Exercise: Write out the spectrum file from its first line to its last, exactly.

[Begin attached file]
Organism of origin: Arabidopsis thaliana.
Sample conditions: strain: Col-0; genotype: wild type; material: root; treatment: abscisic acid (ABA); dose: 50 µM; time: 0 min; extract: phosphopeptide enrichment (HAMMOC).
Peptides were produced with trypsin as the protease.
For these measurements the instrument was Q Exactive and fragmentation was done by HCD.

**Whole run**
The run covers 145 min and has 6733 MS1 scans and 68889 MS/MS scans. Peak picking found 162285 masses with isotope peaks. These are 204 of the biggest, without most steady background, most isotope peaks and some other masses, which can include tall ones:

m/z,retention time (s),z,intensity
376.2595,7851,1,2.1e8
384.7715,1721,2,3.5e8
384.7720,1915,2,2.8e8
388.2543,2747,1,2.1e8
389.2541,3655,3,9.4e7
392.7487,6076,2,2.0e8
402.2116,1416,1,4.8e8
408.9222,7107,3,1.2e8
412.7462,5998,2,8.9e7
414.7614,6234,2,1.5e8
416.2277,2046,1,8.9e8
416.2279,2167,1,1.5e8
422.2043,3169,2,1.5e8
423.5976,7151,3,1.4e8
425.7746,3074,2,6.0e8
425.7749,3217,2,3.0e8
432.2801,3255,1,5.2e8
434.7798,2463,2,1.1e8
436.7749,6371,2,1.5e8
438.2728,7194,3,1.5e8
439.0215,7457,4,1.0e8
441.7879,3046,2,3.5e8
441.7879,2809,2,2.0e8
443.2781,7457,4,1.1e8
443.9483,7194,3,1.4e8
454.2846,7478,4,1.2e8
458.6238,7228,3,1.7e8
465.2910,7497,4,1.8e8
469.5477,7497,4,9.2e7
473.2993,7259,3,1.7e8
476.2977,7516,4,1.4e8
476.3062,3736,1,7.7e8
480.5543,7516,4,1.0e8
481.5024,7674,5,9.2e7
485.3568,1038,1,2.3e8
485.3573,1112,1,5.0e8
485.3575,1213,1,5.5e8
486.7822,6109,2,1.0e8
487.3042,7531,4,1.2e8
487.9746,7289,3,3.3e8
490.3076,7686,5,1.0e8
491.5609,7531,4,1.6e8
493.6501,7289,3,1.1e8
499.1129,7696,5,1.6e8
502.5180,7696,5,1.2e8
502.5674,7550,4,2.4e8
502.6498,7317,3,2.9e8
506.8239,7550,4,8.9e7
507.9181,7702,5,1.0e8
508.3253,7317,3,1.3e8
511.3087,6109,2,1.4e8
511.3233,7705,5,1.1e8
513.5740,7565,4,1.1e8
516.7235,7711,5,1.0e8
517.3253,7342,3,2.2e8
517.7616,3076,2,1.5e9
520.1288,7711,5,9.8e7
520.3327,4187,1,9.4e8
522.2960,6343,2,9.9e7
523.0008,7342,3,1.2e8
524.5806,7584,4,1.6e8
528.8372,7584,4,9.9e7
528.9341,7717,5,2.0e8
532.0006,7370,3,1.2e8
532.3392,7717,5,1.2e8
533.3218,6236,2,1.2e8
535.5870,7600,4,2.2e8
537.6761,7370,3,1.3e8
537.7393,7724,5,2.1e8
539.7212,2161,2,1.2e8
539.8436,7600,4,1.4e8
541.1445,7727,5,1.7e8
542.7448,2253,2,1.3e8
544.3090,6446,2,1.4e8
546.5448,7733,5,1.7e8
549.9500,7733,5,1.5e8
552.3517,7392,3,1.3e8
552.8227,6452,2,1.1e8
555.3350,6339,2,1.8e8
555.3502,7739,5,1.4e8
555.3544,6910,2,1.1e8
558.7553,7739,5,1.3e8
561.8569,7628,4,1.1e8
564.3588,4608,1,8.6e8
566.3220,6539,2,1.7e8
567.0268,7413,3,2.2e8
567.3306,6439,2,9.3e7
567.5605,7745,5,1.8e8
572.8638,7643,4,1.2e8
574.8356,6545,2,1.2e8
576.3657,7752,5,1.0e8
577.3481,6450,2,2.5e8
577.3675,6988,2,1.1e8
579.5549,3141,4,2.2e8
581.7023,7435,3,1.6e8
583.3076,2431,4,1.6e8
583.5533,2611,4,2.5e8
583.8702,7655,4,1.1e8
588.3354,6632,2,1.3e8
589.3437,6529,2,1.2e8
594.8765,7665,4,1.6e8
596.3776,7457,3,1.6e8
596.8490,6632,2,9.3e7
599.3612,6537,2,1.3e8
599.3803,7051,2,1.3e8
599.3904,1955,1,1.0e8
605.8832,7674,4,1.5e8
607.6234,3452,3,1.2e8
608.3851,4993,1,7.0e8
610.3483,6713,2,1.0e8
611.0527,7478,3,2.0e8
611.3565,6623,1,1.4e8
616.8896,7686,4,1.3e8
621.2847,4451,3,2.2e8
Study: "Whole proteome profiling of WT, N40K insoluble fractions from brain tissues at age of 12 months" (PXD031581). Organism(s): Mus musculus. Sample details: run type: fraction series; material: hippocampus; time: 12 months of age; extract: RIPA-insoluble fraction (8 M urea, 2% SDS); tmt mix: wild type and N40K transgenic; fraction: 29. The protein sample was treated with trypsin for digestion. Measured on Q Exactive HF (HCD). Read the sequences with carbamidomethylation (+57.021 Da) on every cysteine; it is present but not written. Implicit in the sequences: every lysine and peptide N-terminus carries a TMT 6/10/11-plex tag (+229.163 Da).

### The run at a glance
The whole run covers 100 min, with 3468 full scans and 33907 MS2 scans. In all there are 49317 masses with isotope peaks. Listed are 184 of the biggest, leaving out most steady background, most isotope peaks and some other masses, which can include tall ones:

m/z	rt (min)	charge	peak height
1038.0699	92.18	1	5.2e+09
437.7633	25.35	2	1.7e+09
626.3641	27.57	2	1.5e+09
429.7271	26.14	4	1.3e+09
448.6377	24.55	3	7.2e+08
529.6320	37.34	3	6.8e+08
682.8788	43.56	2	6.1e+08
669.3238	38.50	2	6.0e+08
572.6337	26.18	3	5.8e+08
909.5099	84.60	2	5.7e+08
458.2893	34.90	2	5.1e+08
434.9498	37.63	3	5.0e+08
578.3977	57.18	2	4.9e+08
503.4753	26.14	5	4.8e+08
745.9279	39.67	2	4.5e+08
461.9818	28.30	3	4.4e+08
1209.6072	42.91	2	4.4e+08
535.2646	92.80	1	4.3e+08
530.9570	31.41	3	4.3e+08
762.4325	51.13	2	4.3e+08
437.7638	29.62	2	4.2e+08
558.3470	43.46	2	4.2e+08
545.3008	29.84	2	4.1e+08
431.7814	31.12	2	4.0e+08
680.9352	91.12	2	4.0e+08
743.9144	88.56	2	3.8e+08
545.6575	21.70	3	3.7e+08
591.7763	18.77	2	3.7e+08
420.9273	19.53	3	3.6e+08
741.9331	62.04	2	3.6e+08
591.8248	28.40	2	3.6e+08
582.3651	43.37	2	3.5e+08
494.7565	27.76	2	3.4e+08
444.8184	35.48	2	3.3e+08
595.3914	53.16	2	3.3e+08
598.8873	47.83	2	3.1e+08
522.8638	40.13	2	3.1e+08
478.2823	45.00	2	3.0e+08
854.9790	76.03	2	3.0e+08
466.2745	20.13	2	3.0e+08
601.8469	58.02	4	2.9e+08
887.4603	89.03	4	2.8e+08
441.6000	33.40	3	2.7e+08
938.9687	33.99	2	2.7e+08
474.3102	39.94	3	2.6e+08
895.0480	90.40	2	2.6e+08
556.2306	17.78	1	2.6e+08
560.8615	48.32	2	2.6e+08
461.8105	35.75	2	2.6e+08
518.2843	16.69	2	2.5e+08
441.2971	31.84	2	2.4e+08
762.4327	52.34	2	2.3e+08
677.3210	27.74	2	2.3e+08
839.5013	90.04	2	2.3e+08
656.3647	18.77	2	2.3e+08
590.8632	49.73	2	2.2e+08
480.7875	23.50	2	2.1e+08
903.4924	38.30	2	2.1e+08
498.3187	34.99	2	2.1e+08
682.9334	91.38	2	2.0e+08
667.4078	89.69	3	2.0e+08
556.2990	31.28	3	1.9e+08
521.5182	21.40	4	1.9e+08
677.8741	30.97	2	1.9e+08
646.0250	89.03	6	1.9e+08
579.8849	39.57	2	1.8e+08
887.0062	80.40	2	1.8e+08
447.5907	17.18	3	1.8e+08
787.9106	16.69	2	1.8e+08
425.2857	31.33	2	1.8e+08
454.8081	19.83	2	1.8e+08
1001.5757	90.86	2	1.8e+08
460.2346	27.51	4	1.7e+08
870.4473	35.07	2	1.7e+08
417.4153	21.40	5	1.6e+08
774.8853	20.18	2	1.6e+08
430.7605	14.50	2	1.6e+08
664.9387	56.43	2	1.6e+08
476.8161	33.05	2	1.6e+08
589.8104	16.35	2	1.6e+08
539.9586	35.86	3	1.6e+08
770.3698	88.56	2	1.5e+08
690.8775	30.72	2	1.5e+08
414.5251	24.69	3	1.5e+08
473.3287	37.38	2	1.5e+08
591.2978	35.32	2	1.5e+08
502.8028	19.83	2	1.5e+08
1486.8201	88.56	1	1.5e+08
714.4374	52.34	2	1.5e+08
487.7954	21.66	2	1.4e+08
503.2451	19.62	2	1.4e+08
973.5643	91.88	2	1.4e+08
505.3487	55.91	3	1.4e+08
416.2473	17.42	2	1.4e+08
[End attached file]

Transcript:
Organism of origin: Arabidopsis thaliana.
Sample conditions: strain: Col-0; genotype: wild type; material: root; treatment: abscisic acid (ABA); dose: 50 µM; time: 0 min; extract: phosphopeptide enrichment (HAMMOC).
Peptides were produced with trypsin as the protease.
For these measurements the instrument was Q Exactive and fragmentation was done by HCD.

**Whole run**
The run covers 145 min and has 6733 MS1 scans and 68889 MS/MS scans. Peak picking found 162285 masses with isotope peaks. These are 204 of the biggest, without most steady background, most isotope peaks and some other masses, which can include tall ones:

m/z,retention time (s),z,intensity
376.2595,7851,1,2.1e8
384.7715,1721,2,3.5e8
384.7720,1915,2,2.8e8
388.2543,2747,1,2.1e8
389.2541,3655,3,9.4e7
392.7487,6076,2,2.0e8
402.2116,1416,1,4.8e8
408.9222,7107,3,1.2e8
412.7462,5998,2,8.9e7
414.7614,6234,2,1.5e8
416.2277,2046,1,8.9e8
416.2279,2167,1,1.5e8
422.2043,3169,2,1.5e8
423.5976,7151,3,1.4e8
425.7746,3074,2,6.0e8
425.7749,3217,2,3.0e8
432.2801,3255,1,5.2e8
434.7798,2463,2,1.1e8
436.7749,6371,2,1.5e8
438.2728,7194,3,1.5e8
439.0215,7457,4,1.0e8
441.7879,3046,2,3.5e8
441.7879,2809,2,2.0e8
443.2781,7457,4,1.1e8
443.9483,7194,3,1.4e8
454.2846,7478,4,1.2e8
458.6238,7228,3,1.7e8
465.2910,7497,4,1.8e8
469.5477,7497,4,9.2e7
473.2993,7259,3,1.7e8
476.2977,7516,4,1.4e8
476.3062,3736,1,7.7e8
480.5543,7516,4,1.0e8
481.5024,7674,5,9.2e7
485.3568,1038,1,2.3e8
485.3573,1112,1,5.0e8
485.3575,1213,1,5.5e8
486.7822,6109,2,1.0e8
487.3042,7531,4,1.2e8
487.9746,7289,3,3.3e8
490.3076,7686,5,1.0e8
491.5609,7531,4,1.6e8
493.6501,7289,3,1.1e8
499.1129,7696,5,1.6e8
502.5180,7696,5,1.2e8
502.5674,7550,4,2.4e8
502.6498,7317,3,2.9e8
506.8239,7550,4,8.9e7
507.9181,7702,5,1.0e8
508.3253,7317,3,1.3e8
511.3087,6109,2,1.4e8
511.3233,7705,5,1.1e8
513.5740,7565,4,1.1e8
516.7235,7711,5,1.0e8
517.3253,7342,3,2.2e8
517.7616,3076,2,1.5e9
520.1288,7711,5,9.8e7
520.3327,4187,1,9.4e8
522.2960,6343,2,9.9e7
523.0008,7342,3,1.2e8
524.5806,7584,4,1.6e8
528.8372,7584,4,9.9e7
528.9341,7717,5,2.0e8
532.0006,7370,3,1.2e8
532.3392,7717,5,1.2e8
533.3218,6236,2,1.2e8
535.5870,7600,4,2.2e8
537.6761,7370,3,1.3e8
537.7393,7724,5,2.1e8
539.7212,2161,2,1.2e8
539.8436,7600,4,1.4e8
541.1445,7727,5,1.7e8
542.7448,2253,2,1.3e8
544.3090,6446,2,1.4e8
546.5448,7733,5,1.7e8
549.9500,7733,5,1.5e8
552.3517,7392,3,1.3e8
552.8227,6452,2,1.1e8
555.3350,6339,2,1.8e8
555.3502,7739,5,1.4e8
555.3544,6910,2,1.1e8
558.7553,7739,5,1.3e8
561.8569,7628,4,1.1e8
564.3588,4608,1,8.6e8
566.3220,6539,2,1.7e8
567.0268,7413,3,2.2e8
567.3306,6439,2,9.3e7
567.5605,7745,5,1.8e8
572.8638,7643,4,1.2e8
574.8356,6545,2,1.2e8
576.3657,7752,5,1.0e8
577.3481,6450,2,2.5e8
577.3675,6988,2,1.1e8
579.5549,3141,4,2.2e8
581.7023,7435,3,1.6e8
583.3076,2431,4,1.6e8
583.5533,2611,4,2.5e8
583.8702,7655,4,1.1e8
588.3354,6632,2,1.3e8
589.3437,6529,2,1.2e8
594.8765,7665,4,1.6e8
596.3776,7457,3,1.6e8
596.8490,6632,2,9.3e7
599.3612,6537,2,1.3e8
599.3803,7051,2,1.3e8
599.3904,1955,1,1.0e8
605.8832,7674,4,1.5e8
607.6234,3452,3,1.2e8
608.3851,4993,1,7.0e8
610.3483,6713,2,1.0e8
611.0527,7478,3,2.0e8
611.3565,6623,1,1.4e8
616.8896,7686,4,1.3e8
621.2847,4451,3,2.2e8
Study: "Whole proteome profiling of WT, N40K insoluble fractions from brain tissues at age of 12 months" (PXD031581). Organism(s): Mus musculus. Sample details: run type: fraction series; material: hippocampus; time: 12 months of age; extract: RIPA-insoluble fraction (8 M urea, 2% SDS); tmt mix: wild type and N40K transgenic; fraction: 29. The protein sample was treated with trypsin for digestion. Measured on Q Exactive HF (HCD). Read the sequences with carbamidomethylation (+57.021 Da) on every cysteine; it is present but not written. Implicit in the sequences: every lysine and peptide N-terminus carries a TMT 6/10/11-plex tag (+229.163 Da).

### The run at a glance
The whole run covers 100 min, with 3468 full scans and 33907 MS2 scans. In all there are 49317 masses with isotope peaks. Listed are 184 of the biggest, leaving out most steady background, most isotope peaks and some other masses, which can include tall ones:

m/z	rt (min)	charge	peak height
1038.0699	92.18	1	5.2e+09
437.7633	25.35	2	1.7e+09
626.3641	27.57	2	1.5e+09
429.7271	26.14	4	1.3e+09
448.6377	24.55	3	7.2e+08
529.6320	37.34	3	6.8e+08
682.8788	43.56	2	6.1e+08
669.3238	38.50	2	6.0e+08
572.6337	26.18	3	5.8e+08
909.5099	84.60	2	5.7e+08
458.2893	34.90	2	5.1e+08
434.9498	37.63	3	5.0e+08
578.3977	57.18	2	4.9e+08
503.4753	26.14	5	4.8e+08
745.9279	39.67	2	4.5e+08
461.9818	28.30	3	4.4e+08
1209.6072	42.91	2	4.4e+08
535.2646	92.80	1	4.3e+08
530.9570	31.41	3	4.3e+08
762.4325	51.13	2	4.3e+08
437.7638	29.62	2	4.2e+08
558.3470	43.46	2	4.2e+08
545.3008	29.84	2	4.1e+08
431.7814	31.12	2	4.0e+08
680.9352	91.12	2	4.0e+08
743.9144	88.56	2	3.8e+08
545.6575	21.70	3	3.7e+08
591.7763	18.77	2	3.7e+08
420.9273	19.53	3	3.6e+08
741.9331	62.04	2	3.6e+08
591.8248	28.40	2	3.6e+08
582.3651	43.37	2	3.5e+08
494.7565	27.76	2	3.4e+08
444.8184	35.48	2	3.3e+08
595.3914	53.16	2	3.3e+08
598.8873	47.83	2	3.1e+08
522.8638	40.13	2	3.1e+08
478.2823	45.00	2	3.0e+08
854.9790	76.03	2	3.0e+08
466.2745	20.13	2	3.0e+08
601.8469	58.02	4	2.9e+08
887.4603	89.03	4	2.8e+08
441.6000	33.40	3	2.7e+08
938.9687	33.99	2	2.7e+08
474.3102	39.94	3	2.6e+08
895.0480	90.40	2	2.6e+08
556.2306	17.78	1	2.6e+08
560.8615	48.32	2	2.6e+08
461.8105	35.75	2	2.6e+08
518.2843	16.69	2	2.5e+08
441.2971	31.84	2	2.4e+08
762.4327	52.34	2	2.3e+08
677.3210	27.74	2	2.3e+08
839.5013	90.04	2	2.3e+08
656.3647	18.77	2	2.3e+08
590.8632	49.73	2	2.2e+08
480.7875	23.50	2	2.1e+08
903.4924	38.30	2	2.1e+08
498.3187	34.99	2	2.1e+08
682.9334	91.38	2	2.0e+08
667.4078	89.69	3	2.0e+08
556.2990	31.28	3	1.9e+08
521.5182	21.40	4	1.9e+08
677.8741	30.97	2	1.9e+08
646.0250	89.03	6	1.9e+08
579.8849	39.57	2	1.8e+08
887.0062	80.40	2	1.8e+08
447.5907	17.18	3	1.8e+08
787.9106	16.69	2	1.8e+08
425.2857	31.33	2	1.8e+08
454.8081	19.83	2	1.8e+08
1001.5757	90.86	2	1.8e+08
460.2346	27.51	4	1.7e+08
870.4473	35.07	2	1.7e+08
417.4153	21.40	5	1.6e+08
774.8853	20.18	2	1.6e+08
430.7605	14.50	2	1.6e+08
664.9387	56.43	2	1.6e+08
476.8161	33.05	2	1.6e+08
589.8104	16.35	2	1.6e+08
539.9586	35.86	3	1.6e+08
770.3698	88.56	2	1.5e+08
690.8775	30.72	2	1.5e+08
414.5251	24.69	3	1.5e+08
473.3287	37.38	2	1.5e+08
591.2978	35.32	2	1.5e+08
502.8028	19.83	2	1.5e+08
1486.8201	88.56	1	1.5e+08
714.4374	52.34	2	1.5e+08
487.7954	21.66	2	1.4e+08
503.2451	19.62	2	1.4e+08
973.5643	91.88	2	1.4e+08
505.3487	55.91	3	1.4e+08
416.2473	17.42	2	1.4e+08